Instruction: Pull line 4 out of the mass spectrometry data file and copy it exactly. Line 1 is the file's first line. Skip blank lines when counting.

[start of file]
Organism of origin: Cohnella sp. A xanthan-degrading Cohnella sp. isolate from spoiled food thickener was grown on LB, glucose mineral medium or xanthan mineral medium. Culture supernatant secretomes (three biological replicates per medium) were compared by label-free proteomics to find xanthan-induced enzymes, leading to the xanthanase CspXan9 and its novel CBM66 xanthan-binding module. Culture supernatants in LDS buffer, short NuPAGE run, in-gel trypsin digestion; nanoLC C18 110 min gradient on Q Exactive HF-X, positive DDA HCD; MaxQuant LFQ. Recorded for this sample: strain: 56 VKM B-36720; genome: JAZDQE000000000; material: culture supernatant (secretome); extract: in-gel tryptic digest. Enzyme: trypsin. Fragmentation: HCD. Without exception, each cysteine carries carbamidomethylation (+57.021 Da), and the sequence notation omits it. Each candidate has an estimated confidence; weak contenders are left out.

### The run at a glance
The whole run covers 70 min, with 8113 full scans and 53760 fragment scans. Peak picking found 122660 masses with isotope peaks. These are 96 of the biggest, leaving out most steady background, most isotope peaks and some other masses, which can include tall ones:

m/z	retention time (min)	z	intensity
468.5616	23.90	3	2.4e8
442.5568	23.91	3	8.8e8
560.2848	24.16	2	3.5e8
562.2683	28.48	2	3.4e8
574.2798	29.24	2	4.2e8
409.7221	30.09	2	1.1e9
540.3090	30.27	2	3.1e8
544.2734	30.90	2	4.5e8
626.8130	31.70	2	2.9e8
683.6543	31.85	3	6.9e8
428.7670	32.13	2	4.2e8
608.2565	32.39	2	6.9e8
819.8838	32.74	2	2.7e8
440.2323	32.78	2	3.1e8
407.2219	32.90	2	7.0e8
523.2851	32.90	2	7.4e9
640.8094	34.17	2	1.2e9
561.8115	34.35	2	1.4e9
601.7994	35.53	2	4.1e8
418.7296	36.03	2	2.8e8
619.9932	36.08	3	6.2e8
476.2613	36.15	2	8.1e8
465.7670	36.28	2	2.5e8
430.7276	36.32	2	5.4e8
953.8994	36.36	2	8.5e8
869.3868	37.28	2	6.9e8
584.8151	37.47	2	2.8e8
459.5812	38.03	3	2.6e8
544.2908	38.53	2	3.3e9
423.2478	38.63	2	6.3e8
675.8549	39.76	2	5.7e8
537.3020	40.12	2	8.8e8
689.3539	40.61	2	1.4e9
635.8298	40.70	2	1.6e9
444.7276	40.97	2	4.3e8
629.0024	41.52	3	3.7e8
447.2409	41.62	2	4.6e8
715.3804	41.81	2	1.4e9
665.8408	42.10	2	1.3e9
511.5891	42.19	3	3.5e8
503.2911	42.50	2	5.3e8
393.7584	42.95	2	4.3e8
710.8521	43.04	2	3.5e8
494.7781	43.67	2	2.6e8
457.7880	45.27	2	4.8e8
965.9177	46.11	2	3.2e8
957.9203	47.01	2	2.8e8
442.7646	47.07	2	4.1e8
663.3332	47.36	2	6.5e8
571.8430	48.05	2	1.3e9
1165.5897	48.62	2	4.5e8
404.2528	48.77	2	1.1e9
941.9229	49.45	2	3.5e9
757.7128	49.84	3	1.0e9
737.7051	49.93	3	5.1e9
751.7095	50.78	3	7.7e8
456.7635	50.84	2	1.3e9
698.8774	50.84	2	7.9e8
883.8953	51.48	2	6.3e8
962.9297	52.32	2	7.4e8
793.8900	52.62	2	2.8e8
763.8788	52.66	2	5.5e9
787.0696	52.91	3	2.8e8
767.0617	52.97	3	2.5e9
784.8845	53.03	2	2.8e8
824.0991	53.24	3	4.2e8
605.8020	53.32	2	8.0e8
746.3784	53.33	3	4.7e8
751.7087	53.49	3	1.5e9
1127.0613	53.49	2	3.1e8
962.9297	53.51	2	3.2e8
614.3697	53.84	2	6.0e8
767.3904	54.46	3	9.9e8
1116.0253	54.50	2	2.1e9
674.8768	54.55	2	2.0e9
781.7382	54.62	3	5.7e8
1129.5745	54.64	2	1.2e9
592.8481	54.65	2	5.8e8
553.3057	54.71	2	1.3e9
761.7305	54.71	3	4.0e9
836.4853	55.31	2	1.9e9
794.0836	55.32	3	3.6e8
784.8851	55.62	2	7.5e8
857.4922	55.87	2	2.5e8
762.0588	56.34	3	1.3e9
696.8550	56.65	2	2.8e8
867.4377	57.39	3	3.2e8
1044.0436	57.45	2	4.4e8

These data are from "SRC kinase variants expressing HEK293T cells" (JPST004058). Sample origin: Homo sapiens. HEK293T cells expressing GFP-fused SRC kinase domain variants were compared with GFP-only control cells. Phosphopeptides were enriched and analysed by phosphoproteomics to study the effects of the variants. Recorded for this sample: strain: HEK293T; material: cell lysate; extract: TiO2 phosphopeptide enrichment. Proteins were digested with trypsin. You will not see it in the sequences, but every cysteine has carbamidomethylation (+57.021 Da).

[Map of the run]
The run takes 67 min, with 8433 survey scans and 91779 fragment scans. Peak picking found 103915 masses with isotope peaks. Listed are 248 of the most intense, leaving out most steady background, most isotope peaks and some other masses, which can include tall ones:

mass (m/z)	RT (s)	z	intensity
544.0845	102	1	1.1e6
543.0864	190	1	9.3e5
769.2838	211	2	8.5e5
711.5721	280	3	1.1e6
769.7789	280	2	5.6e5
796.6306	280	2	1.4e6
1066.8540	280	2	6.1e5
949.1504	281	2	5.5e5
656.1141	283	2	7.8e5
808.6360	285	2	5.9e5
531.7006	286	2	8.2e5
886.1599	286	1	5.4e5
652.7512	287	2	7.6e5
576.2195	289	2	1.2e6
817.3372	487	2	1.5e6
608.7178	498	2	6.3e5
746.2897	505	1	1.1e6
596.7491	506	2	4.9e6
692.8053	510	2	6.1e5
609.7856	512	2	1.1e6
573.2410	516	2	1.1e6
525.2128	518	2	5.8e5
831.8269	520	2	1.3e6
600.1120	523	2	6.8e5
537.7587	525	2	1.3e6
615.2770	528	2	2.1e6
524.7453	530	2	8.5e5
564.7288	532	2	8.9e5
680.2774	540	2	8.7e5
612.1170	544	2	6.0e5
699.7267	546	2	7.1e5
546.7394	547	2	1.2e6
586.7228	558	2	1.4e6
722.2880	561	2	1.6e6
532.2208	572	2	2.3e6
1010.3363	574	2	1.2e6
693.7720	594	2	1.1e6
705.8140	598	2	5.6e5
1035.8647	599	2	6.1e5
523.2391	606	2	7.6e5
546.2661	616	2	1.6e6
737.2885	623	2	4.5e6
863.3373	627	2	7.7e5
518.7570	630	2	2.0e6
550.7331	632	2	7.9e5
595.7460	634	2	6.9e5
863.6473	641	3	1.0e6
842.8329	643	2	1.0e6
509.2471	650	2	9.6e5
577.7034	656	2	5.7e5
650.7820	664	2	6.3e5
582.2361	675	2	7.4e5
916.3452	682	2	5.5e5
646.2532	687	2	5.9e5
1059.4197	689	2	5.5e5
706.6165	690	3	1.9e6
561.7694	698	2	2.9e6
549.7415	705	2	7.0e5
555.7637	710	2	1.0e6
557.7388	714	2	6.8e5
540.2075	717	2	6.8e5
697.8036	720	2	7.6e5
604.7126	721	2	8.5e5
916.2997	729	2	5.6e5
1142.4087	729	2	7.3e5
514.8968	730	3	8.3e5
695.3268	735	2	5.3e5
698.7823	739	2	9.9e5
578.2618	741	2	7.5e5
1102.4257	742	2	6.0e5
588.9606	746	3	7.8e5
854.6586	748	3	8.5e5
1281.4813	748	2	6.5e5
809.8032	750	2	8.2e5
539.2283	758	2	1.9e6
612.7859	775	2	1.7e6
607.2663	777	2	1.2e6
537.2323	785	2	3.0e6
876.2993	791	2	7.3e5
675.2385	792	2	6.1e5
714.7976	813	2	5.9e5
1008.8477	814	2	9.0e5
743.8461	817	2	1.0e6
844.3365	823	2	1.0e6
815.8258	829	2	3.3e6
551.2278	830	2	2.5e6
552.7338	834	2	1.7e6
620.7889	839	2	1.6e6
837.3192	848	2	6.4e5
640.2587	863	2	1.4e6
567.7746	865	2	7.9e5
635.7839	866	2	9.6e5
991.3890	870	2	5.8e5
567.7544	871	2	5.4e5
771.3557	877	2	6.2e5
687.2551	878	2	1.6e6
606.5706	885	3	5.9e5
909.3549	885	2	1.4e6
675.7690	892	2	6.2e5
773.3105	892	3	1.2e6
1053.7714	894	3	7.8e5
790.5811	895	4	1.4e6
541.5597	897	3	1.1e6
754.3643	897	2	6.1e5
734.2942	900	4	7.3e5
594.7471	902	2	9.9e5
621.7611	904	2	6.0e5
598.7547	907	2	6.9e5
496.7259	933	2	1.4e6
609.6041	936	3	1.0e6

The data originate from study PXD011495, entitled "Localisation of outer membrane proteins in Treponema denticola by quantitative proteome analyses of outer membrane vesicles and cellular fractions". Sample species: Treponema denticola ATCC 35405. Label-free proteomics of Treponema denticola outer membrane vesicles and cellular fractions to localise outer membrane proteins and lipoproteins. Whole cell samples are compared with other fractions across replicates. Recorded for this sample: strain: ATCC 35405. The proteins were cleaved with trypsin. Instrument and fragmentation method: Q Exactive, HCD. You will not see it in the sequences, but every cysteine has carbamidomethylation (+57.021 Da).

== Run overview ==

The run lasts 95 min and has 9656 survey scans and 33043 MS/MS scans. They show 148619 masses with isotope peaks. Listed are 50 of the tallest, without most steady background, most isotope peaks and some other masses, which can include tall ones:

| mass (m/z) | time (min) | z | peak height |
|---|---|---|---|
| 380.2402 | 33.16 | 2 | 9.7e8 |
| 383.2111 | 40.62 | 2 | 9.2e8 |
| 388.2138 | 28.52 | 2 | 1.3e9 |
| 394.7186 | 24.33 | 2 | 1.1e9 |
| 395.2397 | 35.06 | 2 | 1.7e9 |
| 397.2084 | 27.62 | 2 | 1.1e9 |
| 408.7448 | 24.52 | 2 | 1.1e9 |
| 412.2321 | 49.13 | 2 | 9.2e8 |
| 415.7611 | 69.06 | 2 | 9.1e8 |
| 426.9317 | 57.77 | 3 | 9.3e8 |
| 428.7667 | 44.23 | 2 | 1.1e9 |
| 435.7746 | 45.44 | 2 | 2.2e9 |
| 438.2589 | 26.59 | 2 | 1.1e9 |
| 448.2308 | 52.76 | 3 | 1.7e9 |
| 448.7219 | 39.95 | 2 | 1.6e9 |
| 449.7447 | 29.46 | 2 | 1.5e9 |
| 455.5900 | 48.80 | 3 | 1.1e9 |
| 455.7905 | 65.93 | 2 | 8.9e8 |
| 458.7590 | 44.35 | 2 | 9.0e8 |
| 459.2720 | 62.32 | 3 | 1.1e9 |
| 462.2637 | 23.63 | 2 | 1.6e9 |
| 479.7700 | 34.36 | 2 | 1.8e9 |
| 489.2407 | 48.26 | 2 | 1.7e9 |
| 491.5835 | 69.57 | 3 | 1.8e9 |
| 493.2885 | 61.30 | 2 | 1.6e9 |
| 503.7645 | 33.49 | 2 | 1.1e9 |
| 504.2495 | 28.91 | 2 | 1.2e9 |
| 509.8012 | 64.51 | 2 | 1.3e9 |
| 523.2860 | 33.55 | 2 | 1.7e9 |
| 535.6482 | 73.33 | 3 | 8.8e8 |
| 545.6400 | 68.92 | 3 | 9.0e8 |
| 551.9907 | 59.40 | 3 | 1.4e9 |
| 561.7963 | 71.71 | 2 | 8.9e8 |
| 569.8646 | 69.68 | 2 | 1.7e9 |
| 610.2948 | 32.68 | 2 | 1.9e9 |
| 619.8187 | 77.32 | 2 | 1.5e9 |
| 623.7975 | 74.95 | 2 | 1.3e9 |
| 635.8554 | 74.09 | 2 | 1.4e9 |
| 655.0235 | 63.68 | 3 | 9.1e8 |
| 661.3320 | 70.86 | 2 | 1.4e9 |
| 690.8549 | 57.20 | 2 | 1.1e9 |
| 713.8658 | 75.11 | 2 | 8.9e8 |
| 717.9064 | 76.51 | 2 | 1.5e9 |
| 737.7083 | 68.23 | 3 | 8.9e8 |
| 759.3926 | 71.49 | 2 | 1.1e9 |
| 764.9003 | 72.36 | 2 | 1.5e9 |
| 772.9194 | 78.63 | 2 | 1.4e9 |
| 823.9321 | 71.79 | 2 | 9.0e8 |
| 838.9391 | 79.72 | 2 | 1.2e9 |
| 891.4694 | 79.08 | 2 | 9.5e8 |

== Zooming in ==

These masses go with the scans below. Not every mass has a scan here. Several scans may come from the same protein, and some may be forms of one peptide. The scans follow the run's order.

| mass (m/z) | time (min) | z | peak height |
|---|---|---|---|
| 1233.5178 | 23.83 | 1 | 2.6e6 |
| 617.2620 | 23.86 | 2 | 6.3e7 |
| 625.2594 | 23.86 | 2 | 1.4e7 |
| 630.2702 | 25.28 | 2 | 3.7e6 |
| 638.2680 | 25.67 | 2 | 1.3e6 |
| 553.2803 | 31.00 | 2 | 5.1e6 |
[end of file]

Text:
m/z	retention time (min)	z	intensity